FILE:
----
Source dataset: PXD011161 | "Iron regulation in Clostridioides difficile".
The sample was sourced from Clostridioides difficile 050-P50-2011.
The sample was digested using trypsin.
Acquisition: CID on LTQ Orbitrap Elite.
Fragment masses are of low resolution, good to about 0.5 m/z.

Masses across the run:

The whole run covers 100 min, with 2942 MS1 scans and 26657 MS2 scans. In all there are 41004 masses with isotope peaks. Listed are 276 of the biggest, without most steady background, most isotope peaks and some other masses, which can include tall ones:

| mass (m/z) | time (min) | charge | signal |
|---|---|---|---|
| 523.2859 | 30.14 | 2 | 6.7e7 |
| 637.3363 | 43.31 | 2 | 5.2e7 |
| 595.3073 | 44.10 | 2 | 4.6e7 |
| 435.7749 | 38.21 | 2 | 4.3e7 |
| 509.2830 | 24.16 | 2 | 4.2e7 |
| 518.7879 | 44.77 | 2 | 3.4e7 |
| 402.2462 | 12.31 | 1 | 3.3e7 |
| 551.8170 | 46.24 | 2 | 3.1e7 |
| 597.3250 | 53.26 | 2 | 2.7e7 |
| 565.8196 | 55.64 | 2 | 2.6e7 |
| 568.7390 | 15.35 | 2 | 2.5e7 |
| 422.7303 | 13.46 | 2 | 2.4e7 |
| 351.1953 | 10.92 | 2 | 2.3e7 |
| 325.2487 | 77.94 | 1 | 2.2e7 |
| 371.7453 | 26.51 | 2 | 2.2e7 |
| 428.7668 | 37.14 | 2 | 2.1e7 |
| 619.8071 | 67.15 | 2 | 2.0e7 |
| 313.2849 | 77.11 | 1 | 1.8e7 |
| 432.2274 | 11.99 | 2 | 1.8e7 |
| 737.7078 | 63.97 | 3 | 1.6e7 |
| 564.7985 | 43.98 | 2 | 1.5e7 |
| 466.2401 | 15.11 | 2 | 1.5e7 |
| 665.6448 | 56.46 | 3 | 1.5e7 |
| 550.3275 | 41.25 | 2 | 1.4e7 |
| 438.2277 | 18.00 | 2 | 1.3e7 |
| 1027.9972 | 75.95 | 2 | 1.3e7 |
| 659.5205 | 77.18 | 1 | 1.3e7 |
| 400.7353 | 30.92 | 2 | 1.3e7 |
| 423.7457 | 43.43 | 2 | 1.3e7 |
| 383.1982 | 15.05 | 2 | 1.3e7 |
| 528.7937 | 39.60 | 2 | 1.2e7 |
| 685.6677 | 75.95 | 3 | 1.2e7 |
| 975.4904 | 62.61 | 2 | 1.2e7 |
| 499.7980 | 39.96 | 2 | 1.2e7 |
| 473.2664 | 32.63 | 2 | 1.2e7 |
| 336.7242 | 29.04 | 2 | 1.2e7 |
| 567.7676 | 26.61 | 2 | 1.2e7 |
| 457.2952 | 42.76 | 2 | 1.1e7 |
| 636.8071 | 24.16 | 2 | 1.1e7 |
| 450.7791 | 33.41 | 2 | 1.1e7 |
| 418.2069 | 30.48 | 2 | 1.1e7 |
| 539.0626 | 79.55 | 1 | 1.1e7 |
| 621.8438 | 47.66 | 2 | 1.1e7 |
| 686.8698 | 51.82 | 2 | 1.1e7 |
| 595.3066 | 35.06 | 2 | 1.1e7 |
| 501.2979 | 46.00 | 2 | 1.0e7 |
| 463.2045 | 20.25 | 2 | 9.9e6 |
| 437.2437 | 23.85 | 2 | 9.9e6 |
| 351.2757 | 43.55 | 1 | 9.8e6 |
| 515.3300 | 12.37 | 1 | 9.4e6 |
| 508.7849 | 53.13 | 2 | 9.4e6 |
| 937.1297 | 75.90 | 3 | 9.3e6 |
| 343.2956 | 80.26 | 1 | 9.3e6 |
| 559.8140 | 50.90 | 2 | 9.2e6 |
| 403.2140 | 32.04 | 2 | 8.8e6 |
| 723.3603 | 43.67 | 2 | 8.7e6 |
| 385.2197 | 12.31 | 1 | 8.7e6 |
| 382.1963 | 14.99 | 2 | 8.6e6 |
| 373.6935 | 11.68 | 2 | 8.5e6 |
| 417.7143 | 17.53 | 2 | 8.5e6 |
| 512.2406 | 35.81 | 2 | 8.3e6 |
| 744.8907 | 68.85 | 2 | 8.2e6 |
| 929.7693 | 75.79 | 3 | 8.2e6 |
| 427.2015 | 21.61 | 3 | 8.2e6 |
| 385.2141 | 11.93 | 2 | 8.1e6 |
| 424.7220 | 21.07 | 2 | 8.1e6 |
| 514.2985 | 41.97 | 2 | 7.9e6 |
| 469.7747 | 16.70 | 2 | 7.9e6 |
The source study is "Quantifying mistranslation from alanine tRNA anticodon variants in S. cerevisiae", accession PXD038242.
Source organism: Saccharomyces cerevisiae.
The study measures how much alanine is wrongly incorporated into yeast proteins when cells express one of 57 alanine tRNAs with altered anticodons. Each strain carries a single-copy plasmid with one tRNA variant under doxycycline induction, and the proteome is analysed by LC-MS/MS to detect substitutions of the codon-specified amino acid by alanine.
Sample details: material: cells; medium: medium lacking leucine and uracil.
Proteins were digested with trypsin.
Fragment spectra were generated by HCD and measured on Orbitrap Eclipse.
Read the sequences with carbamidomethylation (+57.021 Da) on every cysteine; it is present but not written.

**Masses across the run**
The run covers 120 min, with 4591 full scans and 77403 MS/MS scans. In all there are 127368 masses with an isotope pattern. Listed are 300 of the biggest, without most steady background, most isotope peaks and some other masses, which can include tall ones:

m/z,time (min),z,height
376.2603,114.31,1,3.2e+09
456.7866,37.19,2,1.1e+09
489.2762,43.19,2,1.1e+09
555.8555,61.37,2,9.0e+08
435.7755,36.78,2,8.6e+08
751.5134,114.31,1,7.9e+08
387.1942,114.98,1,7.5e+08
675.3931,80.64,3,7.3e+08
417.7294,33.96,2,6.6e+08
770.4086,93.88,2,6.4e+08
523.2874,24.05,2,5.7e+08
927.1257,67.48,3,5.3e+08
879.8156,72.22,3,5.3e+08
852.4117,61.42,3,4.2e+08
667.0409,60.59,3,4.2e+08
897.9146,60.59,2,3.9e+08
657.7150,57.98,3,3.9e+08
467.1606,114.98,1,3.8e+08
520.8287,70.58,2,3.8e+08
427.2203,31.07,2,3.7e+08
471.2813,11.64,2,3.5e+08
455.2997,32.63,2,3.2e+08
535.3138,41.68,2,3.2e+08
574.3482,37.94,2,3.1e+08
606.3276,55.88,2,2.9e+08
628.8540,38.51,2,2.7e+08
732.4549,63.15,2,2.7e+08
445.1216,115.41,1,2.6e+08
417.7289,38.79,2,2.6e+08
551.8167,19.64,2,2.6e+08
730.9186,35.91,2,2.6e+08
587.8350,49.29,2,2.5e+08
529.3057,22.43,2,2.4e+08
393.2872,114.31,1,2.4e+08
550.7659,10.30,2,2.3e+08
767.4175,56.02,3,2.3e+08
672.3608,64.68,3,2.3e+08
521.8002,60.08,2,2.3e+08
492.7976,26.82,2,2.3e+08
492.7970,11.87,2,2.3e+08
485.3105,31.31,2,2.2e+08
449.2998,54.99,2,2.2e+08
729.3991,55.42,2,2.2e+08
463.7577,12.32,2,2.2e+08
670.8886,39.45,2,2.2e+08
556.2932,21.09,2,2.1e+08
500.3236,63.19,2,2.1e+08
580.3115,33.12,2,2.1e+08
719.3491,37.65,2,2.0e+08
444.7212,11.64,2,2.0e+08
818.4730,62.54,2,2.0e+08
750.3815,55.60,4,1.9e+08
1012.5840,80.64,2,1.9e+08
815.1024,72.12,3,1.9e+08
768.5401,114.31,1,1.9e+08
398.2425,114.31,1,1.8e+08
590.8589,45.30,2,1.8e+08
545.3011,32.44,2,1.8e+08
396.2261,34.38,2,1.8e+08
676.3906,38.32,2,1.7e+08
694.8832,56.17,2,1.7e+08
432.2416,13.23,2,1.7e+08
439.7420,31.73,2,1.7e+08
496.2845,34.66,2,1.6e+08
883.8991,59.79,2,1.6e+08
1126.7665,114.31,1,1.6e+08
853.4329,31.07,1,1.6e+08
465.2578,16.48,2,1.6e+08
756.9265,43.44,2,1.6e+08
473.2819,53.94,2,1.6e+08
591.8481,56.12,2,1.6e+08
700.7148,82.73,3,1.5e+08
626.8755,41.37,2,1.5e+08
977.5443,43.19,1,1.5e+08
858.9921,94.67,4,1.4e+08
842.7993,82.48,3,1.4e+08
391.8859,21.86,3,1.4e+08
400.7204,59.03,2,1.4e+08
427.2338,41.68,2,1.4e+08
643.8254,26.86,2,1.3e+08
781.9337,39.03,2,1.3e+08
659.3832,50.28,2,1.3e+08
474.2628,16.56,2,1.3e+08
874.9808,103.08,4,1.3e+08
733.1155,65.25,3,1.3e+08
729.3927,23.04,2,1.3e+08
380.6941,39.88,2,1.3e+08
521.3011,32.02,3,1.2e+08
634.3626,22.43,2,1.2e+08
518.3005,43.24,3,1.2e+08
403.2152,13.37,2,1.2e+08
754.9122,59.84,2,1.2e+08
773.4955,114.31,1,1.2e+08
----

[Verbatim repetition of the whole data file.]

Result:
Source dataset: PXD011161 | "Iron regulation in Clostridioides difficile".
The sample was sourced from Clostridioides difficile 050-P50-2011.
The sample was digested using trypsin.
Acquisition: CID on LTQ Orbitrap Elite.
Fragment masses are of low resolution, good to about 0.5 m/z.

Masses across the run:

The whole run covers 100 min, with 2942 MS1 scans and 26657 MS2 scans. In all there are 41004 masses with isotope peaks. Listed are 276 of the biggest, without most steady background, most isotope peaks and some other masses, which can include tall ones:

| mass (m/z) | time (min) | charge | signal |
|---|---|---|---|
| 523.2859 | 30.14 | 2 | 6.7e7 |
| 637.3363 | 43.31 | 2 | 5.2e7 |
| 595.3073 | 44.10 | 2 | 4.6e7 |
| 435.7749 | 38.21 | 2 | 4.3e7 |
| 509.2830 | 24.16 | 2 | 4.2e7 |
| 518.7879 | 44.77 | 2 | 3.4e7 |
| 402.2462 | 12.31 | 1 | 3.3e7 |
| 551.8170 | 46.24 | 2 | 3.1e7 |
| 597.3250 | 53.26 | 2 | 2.7e7 |
| 565.8196 | 55.64 | 2 | 2.6e7 |
| 568.7390 | 15.35 | 2 | 2.5e7 |
| 422.7303 | 13.46 | 2 | 2.4e7 |
| 351.1953 | 10.92 | 2 | 2.3e7 |
| 325.2487 | 77.94 | 1 | 2.2e7 |
| 371.7453 | 26.51 | 2 | 2.2e7 |
| 428.7668 | 37.14 | 2 | 2.1e7 |
| 619.8071 | 67.15 | 2 | 2.0e7 |
| 313.2849 | 77.11 | 1 | 1.8e7 |
| 432.2274 | 11.99 | 2 | 1.8e7 |
| 737.7078 | 63.97 | 3 | 1.6e7 |
| 564.7985 | 43.98 | 2 | 1.5e7 |
| 466.2401 | 15.11 | 2 | 1.5e7 |
| 665.6448 | 56.46 | 3 | 1.5e7 |
| 550.3275 | 41.25 | 2 | 1.4e7 |
| 438.2277 | 18.00 | 2 | 1.3e7 |
| 1027.9972 | 75.95 | 2 | 1.3e7 |
| 659.5205 | 77.18 | 1 | 1.3e7 |
| 400.7353 | 30.92 | 2 | 1.3e7 |
| 423.7457 | 43.43 | 2 | 1.3e7 |
| 383.1982 | 15.05 | 2 | 1.3e7 |
| 528.7937 | 39.60 | 2 | 1.2e7 |
| 685.6677 | 75.95 | 3 | 1.2e7 |
| 975.4904 | 62.61 | 2 | 1.2e7 |
| 499.7980 | 39.96 | 2 | 1.2e7 |
| 473.2664 | 32.63 | 2 | 1.2e7 |
| 336.7242 | 29.04 | 2 | 1.2e7 |
| 567.7676 | 26.61 | 2 | 1.2e7 |
| 457.2952 | 42.76 | 2 | 1.1e7 |
| 636.8071 | 24.16 | 2 | 1.1e7 |
| 450.7791 | 33.41 | 2 | 1.1e7 |
| 418.2069 | 30.48 | 2 | 1.1e7 |
| 539.0626 | 79.55 | 1 | 1.1e7 |
| 621.8438 | 47.66 | 2 | 1.1e7 |
| 686.8698 | 51.82 | 2 | 1.1e7 |
| 595.3066 | 35.06 | 2 | 1.1e7 |
| 501.2979 | 46.00 | 2 | 1.0e7 |
| 463.2045 | 20.25 | 2 | 9.9e6 |
| 437.2437 | 23.85 | 2 | 9.9e6 |
| 351.2757 | 43.55 | 1 | 9.8e6 |
| 515.3300 | 12.37 | 1 | 9.4e6 |
| 508.7849 | 53.13 | 2 | 9.4e6 |
| 937.1297 | 75.90 | 3 | 9.3e6 |
| 343.2956 | 80.26 | 1 | 9.3e6 |
| 559.8140 | 50.90 | 2 | 9.2e6 |
| 403.2140 | 32.04 | 2 | 8.8e6 |
| 723.3603 | 43.67 | 2 | 8.7e6 |
| 385.2197 | 12.31 | 1 | 8.7e6 |
| 382.1963 | 14.99 | 2 | 8.6e6 |
| 373.6935 | 11.68 | 2 | 8.5e6 |
| 417.7143 | 17.53 | 2 | 8.5e6 |
| 512.2406 | 35.81 | 2 | 8.3e6 |
| 744.8907 | 68.85 | 2 | 8.2e6 |
| 929.7693 | 75.79 | 3 | 8.2e6 |
| 427.2015 | 21.61 | 3 | 8.2e6 |
| 385.2141 | 11.93 | 2 | 8.1e6 |
| 424.7220 | 21.07 | 2 | 8.1e6 |
| 514.2985 | 41.97 | 2 | 7.9e6 |
| 469.7747 | 16.70 | 2 | 7.9e6 |
The source study is "Quantifying mistranslation from alanine tRNA anticodon variants in S. cerevisiae", accession PXD038242.
Source organism: Saccharomyces cerevisiae.
The study measures how much alanine is wrongly incorporated into yeast proteins when cells express one of 57 alanine tRNAs with altered anticodons. Each strain carries a single-copy plasmid with one tRNA variant under doxycycline induction, and the proteome is analysed by LC-MS/MS to detect substitutions of the codon-specified amino acid by alanine.
Sample details: material: cells; medium: medium lacking leucine and uracil.
Proteins were digested with trypsin.
Fragment spectra were generated by HCD and measured on Orbitrap Eclipse.
Read the sequences with carbamidomethylation (+57.021 Da) on every cysteine; it is present but not written.

**Masses across the run**
The run covers 120 min, with 4591 full scans and 77403 MS/MS scans. In all there are 127368 masses with an isotope pattern. Listed are 300 of the biggest, without most steady background, most isotope peaks and some other masses, which can include tall ones:

m/z,time (min),z,height
376.2603,114.31,1,3.2e+09
456.7866,37.19,2,1.1e+09
489.2762,43.19,2,1.1e+09
555.8555,61.37,2,9.0e+08
435.7755,36.78,2,8.6e+08
751.5134,114.31,1,7.9e+08
387.1942,114.98,1,7.5e+08
675.3931,80.64,3,7.3e+08
417.7294,33.96,2,6.6e+08
770.4086,93.88,2,6.4e+08
523.2874,24.05,2,5.7e+08
927.1257,67.48,3,5.3e+08
879.8156,72.22,3,5.3e+08
852.4117,61.42,3,4.2e+08
667.0409,60.59,3,4.2e+08
897.9146,60.59,2,3.9e+08
657.7150,57.98,3,3.9e+08
467.1606,114.98,1,3.8e+08
520.8287,70.58,2,3.8e+08
427.2203,31.07,2,3.7e+08
471.2813,11.64,2,3.5e+08
455.2997,32.63,2,3.2e+08
535.3138,41.68,2,3.2e+08
574.3482,37.94,2,3.1e+08
606.3276,55.88,2,2.9e+08
628.8540,38.51,2,2.7e+08
732.4549,63.15,2,2.7e+08
445.1216,115.41,1,2.6e+08
417.7289,38.79,2,2.6e+08
551.8167,19.64,2,2.6e+08
730.9186,35.91,2,2.6e+08
587.8350,49.29,2,2.5e+08
529.3057,22.43,2,2.4e+08
393.2872,114.31,1,2.4e+08
550.7659,10.30,2,2.3e+08
767.4175,56.02,3,2.3e+08
672.3608,64.68,3,2.3e+08
521.8002,60.08,2,2.3e+08
492.7976,26.82,2,2.3e+08
492.7970,11.87,2,2.3e+08
485.3105,31.31,2,2.2e+08
449.2998,54.99,2,2.2e+08
729.3991,55.42,2,2.2e+08
463.7577,12.32,2,2.2e+08
670.8886,39.45,2,2.2e+08
556.2932,21.09,2,2.1e+08
500.3236,63.19,2,2.1e+08
580.3115,33.12,2,2.1e+08
719.3491,37.65,2,2.0e+08
444.7212,11.64,2,2.0e+08
818.4730,62.54,2,2.0e+08
750.3815,55.60,4,1.9e+08
1012.5840,80.64,2,1.9e+08
815.1024,72.12,3,1.9e+08
768.5401,114.31,1,1.9e+08
398.2425,114.31,1,1.8e+08
590.8589,45.30,2,1.8e+08
545.3011,32.44,2,1.8e+08
396.2261,34.38,2,1.8e+08
676.3906,38.32,2,1.7e+08
694.8832,56.17,2,1.7e+08
432.2416,13.23,2,1.7e+08
439.7420,31.73,2,1.7e+08
496.2845,34.66,2,1.6e+08
883.8991,59.79,2,1.6e+08
1126.7665,114.31,1,1.6e+08
853.4329,31.07,1,1.6e+08
465.2578,16.48,2,1.6e+08
756.9265,43.44,2,1.6e+08
473.2819,53.94,2,1.6e+08
591.8481,56.12,2,1.6e+08
700.7148,82.73,3,1.5e+08
626.8755,41.37,2,1.5e+08
977.5443,43.19,1,1.5e+08
858.9921,94.67,4,1.4e+08
842.7993,82.48,3,1.4e+08
391.8859,21.86,3,1.4e+08
400.7204,59.03,2,1.4e+08
427.2338,41.68,2,1.4e+08
643.8254,26.86,2,1.3e+08
781.9337,39.03,2,1.3e+08
659.3832,50.28,2,1.3e+08
474.2628,16.56,2,1.3e+08
874.9808,103.08,4,1.3e+08
733.1155,65.25,3,1.3e+08
729.3927,23.04,2,1.3e+08
380.6941,39.88,2,1.3e+08
521.3011,32.02,3,1.2e+08
634.3626,22.43,2,1.2e+08
518.3005,43.24,3,1.2e+08
403.2152,13.37,2,1.2e+08
754.9122,59.84,2,1.2e+08
773.4955,114.31,1,1.2e+08